Chingoli Primary School puts CSTL into practice
After being included in the Care and Support for Teaching and Learning (CSTL) Programme at the start of 2016, Chingoli Primary School has put CSTL principles into practice to support vulnerable learners.
Material support to vulnerable learners
Firstly, Chingoli has introduced a programme to provide material support to needy students for example, by providing them with school uniforms.
After they attended the CSTL training, teachers contacted partners and the business community to raise funds to buy materials to make uniform for learners. The school has also set aside one day a month when teachers and students alike make a voluntary contribution to the fund for this.
Formation of partnerships
The CSTL Programme has encouraged schools to form partnerships, and Chingoli School approached various organizations to join hands in caring and supporting vulnerable children. Early this year, one such company, Pacific Limited, visited the school and distributed school bags and other teaching and learning materials to learners.
Health and material assistance to sick learner
After participation on the CSTL training, which included the use of the Learner Vulnerability Identification Form, teachers identified that a Standard 3 (Grade 5) learner, Aleck,* was being affected socially and academically by an abnormal skin he was born with.
At the start academic year in September 2016, the school referred him to a nearby health centre, which in turn referred him to the district hospital where he was prescribed with the necessary medication (which he continues to take). The school also put the learner in contact with the Adventist Development and Relief Agency, which is now providing him and his family with food items, as well as the money to pay for his medication and other needs of the family. His wounds are now healing.
Teachers also approached other partners to assist the learner’s mother, who is a single parent, as she was experiencing problems with the roofing of the humble family abode. The house has now been fully roofed with iron sheets, thanks to the initial intervention of the CSTL teachers.
CSTL brings improvement at Lilongwe Demonstration School
After CSTL was introduced at the Lilongwe Demonstration Primary School in 2015, management at the school recognized it needed to improve its ability to provide care and support for the high numbers of learners enrolled.
With only 16 classrooms and 33 teachers for over 2 370 learners—some of whom have learning disabilities and other special needs—the school is cramped for space. Furthermore, the sanitation facilities were in disrepair. For a school with such a high enrolment, and which has learners with special needs, these water and sanitation problems posed a major challenge.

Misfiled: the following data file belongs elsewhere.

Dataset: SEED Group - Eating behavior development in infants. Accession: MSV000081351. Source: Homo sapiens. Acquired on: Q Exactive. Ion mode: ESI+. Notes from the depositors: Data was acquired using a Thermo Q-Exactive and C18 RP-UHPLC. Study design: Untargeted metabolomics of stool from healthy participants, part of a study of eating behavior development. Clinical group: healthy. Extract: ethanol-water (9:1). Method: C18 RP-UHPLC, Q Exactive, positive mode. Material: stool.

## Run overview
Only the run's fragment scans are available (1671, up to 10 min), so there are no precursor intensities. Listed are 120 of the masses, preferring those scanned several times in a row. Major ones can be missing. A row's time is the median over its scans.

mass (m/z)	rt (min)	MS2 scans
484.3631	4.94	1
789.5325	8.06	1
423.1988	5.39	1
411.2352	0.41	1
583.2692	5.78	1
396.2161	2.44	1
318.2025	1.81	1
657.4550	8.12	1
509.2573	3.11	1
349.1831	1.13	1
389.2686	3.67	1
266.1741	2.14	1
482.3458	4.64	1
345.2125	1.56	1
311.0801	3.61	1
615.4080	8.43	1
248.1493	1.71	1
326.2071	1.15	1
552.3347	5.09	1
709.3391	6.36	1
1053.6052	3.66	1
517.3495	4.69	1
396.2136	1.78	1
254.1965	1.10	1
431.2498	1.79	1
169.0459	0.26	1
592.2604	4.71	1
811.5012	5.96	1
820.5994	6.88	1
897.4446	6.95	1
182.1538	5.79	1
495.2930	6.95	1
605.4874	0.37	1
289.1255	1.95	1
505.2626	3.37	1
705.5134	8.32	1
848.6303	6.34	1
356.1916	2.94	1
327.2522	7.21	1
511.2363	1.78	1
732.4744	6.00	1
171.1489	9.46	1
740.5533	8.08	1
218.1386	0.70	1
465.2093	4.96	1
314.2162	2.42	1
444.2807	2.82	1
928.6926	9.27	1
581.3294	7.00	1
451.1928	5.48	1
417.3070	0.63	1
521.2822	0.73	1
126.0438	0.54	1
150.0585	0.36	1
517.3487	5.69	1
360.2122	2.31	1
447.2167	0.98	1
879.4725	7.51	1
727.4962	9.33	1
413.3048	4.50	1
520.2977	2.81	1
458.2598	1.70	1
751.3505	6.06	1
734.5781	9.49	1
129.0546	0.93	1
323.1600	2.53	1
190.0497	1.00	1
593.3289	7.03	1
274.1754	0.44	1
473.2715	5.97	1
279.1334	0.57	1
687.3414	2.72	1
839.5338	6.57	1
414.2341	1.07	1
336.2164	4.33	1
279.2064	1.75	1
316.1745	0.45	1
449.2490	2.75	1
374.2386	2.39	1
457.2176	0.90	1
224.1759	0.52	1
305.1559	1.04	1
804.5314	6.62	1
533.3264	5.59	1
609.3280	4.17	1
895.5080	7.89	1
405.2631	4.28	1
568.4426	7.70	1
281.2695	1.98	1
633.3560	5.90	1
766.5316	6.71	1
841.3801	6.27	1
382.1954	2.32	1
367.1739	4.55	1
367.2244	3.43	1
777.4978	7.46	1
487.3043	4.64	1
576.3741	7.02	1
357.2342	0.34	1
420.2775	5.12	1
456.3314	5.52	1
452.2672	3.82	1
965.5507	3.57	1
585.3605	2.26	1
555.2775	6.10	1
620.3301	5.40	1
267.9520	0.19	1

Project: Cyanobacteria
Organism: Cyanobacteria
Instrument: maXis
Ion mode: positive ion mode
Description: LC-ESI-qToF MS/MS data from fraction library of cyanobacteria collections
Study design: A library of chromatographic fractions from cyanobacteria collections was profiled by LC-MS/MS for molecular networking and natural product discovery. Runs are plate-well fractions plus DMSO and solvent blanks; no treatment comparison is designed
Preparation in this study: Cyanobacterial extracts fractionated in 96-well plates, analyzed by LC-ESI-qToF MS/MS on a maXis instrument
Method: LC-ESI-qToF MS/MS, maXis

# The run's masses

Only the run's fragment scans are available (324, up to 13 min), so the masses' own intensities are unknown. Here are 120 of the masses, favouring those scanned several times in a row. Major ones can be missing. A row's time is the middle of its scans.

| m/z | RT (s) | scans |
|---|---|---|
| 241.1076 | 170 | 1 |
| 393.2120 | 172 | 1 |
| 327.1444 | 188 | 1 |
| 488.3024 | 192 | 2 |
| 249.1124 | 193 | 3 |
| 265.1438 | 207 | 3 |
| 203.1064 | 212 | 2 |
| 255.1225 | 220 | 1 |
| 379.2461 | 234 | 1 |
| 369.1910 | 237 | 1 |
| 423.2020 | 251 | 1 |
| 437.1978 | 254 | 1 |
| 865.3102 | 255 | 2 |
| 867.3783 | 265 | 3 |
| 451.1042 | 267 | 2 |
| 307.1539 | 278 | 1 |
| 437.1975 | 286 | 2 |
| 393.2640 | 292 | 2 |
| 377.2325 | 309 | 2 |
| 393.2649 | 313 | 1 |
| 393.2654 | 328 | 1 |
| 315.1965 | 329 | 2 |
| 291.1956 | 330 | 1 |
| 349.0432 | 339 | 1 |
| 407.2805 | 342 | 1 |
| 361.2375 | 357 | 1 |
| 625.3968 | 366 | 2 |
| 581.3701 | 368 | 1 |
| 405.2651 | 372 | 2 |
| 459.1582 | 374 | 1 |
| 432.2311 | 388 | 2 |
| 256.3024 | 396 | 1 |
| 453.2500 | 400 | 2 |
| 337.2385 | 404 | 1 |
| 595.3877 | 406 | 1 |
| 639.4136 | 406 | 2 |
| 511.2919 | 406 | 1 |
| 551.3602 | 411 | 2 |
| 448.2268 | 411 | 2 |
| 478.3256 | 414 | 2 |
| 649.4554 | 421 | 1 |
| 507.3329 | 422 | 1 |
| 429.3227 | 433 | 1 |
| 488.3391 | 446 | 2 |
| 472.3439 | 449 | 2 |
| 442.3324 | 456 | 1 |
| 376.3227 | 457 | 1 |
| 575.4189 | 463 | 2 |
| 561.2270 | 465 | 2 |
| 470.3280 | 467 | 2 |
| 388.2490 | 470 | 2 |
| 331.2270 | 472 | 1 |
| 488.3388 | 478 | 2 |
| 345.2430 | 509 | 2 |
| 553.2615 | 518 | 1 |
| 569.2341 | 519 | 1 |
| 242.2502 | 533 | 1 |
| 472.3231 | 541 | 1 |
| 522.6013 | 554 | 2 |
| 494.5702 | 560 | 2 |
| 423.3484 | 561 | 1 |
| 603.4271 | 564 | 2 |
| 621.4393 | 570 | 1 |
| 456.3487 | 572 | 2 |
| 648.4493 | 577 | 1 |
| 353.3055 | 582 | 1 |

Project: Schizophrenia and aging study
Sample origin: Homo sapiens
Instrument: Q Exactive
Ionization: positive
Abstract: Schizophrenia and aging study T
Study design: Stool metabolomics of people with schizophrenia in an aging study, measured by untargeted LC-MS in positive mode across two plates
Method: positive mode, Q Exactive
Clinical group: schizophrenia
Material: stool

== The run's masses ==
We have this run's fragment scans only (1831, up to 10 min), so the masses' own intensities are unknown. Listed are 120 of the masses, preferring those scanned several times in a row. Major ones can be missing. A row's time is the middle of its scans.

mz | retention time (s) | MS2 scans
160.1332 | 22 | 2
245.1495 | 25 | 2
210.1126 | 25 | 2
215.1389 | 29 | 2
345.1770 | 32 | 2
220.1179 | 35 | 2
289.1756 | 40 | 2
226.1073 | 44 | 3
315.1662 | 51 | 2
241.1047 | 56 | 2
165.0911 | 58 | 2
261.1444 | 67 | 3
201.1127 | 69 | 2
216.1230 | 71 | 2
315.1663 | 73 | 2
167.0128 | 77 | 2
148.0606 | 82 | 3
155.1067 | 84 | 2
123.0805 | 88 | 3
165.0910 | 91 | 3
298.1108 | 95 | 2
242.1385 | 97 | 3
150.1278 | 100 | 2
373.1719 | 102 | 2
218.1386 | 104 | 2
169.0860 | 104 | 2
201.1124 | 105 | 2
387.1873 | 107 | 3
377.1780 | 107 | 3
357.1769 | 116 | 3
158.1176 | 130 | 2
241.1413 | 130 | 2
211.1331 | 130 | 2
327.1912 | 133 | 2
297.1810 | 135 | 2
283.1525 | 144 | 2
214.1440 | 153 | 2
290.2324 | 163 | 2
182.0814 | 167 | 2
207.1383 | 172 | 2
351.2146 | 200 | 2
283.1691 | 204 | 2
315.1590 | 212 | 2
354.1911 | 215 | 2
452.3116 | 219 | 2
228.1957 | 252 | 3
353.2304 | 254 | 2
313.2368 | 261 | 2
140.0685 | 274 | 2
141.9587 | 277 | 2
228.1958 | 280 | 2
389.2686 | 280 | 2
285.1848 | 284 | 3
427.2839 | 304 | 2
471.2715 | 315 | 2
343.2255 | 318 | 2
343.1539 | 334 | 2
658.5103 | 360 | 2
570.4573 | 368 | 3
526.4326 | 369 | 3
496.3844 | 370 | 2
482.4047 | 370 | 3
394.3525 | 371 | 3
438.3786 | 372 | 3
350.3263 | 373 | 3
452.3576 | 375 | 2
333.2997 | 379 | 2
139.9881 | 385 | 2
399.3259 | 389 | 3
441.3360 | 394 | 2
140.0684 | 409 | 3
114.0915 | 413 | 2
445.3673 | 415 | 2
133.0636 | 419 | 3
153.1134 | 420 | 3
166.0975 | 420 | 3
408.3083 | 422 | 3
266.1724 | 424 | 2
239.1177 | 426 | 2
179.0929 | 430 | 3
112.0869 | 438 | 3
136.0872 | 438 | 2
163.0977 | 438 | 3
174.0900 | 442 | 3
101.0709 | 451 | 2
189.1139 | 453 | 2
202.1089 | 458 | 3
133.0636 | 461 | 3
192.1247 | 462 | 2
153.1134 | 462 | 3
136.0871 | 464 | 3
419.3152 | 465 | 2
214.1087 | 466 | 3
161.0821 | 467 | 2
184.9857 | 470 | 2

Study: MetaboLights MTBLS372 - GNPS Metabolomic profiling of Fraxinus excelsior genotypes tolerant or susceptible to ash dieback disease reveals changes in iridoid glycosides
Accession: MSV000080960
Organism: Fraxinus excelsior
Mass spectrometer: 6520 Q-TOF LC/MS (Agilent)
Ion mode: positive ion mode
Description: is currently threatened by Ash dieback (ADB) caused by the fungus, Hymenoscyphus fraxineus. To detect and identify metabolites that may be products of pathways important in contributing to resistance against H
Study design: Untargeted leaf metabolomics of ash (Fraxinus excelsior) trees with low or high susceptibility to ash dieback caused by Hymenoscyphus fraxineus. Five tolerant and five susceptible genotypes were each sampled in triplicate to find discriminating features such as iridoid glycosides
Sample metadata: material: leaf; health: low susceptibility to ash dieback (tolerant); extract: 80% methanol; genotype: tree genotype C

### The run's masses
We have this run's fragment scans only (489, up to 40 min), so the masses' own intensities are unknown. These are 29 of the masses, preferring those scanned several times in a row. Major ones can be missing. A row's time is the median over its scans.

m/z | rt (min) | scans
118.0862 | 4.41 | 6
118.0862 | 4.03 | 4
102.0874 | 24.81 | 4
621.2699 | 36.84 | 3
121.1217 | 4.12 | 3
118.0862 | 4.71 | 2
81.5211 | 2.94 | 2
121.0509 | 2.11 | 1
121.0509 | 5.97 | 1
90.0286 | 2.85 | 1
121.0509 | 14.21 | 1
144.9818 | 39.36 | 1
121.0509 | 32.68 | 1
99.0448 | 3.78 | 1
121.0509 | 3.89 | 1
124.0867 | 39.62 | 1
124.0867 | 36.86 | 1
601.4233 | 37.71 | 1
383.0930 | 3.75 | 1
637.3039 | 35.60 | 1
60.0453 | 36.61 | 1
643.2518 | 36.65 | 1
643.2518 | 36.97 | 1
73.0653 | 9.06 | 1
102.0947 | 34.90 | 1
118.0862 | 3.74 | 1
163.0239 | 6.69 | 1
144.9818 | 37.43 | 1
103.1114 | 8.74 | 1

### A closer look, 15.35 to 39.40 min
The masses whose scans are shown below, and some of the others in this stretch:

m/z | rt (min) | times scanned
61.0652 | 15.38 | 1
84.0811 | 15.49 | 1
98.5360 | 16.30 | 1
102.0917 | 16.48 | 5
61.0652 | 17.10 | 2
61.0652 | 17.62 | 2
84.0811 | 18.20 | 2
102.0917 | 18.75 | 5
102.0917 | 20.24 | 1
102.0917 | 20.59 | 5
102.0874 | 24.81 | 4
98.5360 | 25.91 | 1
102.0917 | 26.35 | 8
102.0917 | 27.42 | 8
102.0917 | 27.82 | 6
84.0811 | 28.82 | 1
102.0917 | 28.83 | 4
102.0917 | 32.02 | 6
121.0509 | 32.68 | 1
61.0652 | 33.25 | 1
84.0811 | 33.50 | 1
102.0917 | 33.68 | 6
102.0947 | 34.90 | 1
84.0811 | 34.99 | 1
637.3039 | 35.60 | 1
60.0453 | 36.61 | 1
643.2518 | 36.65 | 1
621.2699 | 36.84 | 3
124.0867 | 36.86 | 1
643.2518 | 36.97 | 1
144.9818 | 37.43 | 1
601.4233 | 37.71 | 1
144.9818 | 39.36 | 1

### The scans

However, through the introduction of CSTL key priority needs for the school to focus on were identified, including hand-washing facilities and the accessing of better services for learners with special needs.
Following the CSTL training for teachers on the importance of identifying the vulnerable learners and accessing support for them from their multisectoral partners, the school embarked on a project to repair the water reticulation system and cisterns, and to construct a tank to store enough water to meet the demand.
The school approached the community, the Ministry of Education and other partners to engage their support. Recognizing the importance of the initiative, the community agreed to provide sand, quarry stones, bricks and labour, and the Ministry of Education provided funds through the School Improvement Programme for the construction of the water tower to house a water tank. UNICEF provided funds for procurement of a ten thousand litre tank.
Through these proactive efforts by the school, teachers and learners now have access to adequate safe drinking water, as well as improved hand-washing facilities; there are ongoing efforts to improve sanitation at the school.
Through CSTL assistance, the school has also improved the nutritional intake of learners. Before the start of the CSTL Programme, the school didn’t have a food garden as it didn’t have the necessary supplies. However, with the garden tools and seedlings provided through CSTL, the school has now established a garden, and has already reaped two rainy season crops.
Before the introduction of the CSTL programme, the learners with special needs were using a makeshift resource room that was badly ventilated and rather dark inside for learning purposes. The CSTL training provided emphasized the need of accessing services for vulnerable learners from partners. The school has therefore sought to access support from partners, with the result that a purpose-built resource room for special needs learners is nearing completion.
Individual learners have been directly assisted as well. For example, a Standard 6 (Grade 8) learner, Sumnganane,* with polio and intellectual disabilities had had to be brought to school on her mother’s back. But through the CSTL training on multisectoral collaboration, the school approached other partners to help, and the VSO organisation has now provided a tricycle for learner to use.
Another example is of Bright,* a physically challenged learner, born with a cerebral palsy. To make matters worse, her father divorced her mother when Bright was born, apparently because of cultural stigma associated with physically challenged children. So her mother had to face the struggle of bringing her up alone. CSTL, however, has helped to change the mindset, at least of teachers, to love and care for vulnerable children. And now, through the efforts of her teacher, Bright has been provided with a wheelchair.
* All names have been changed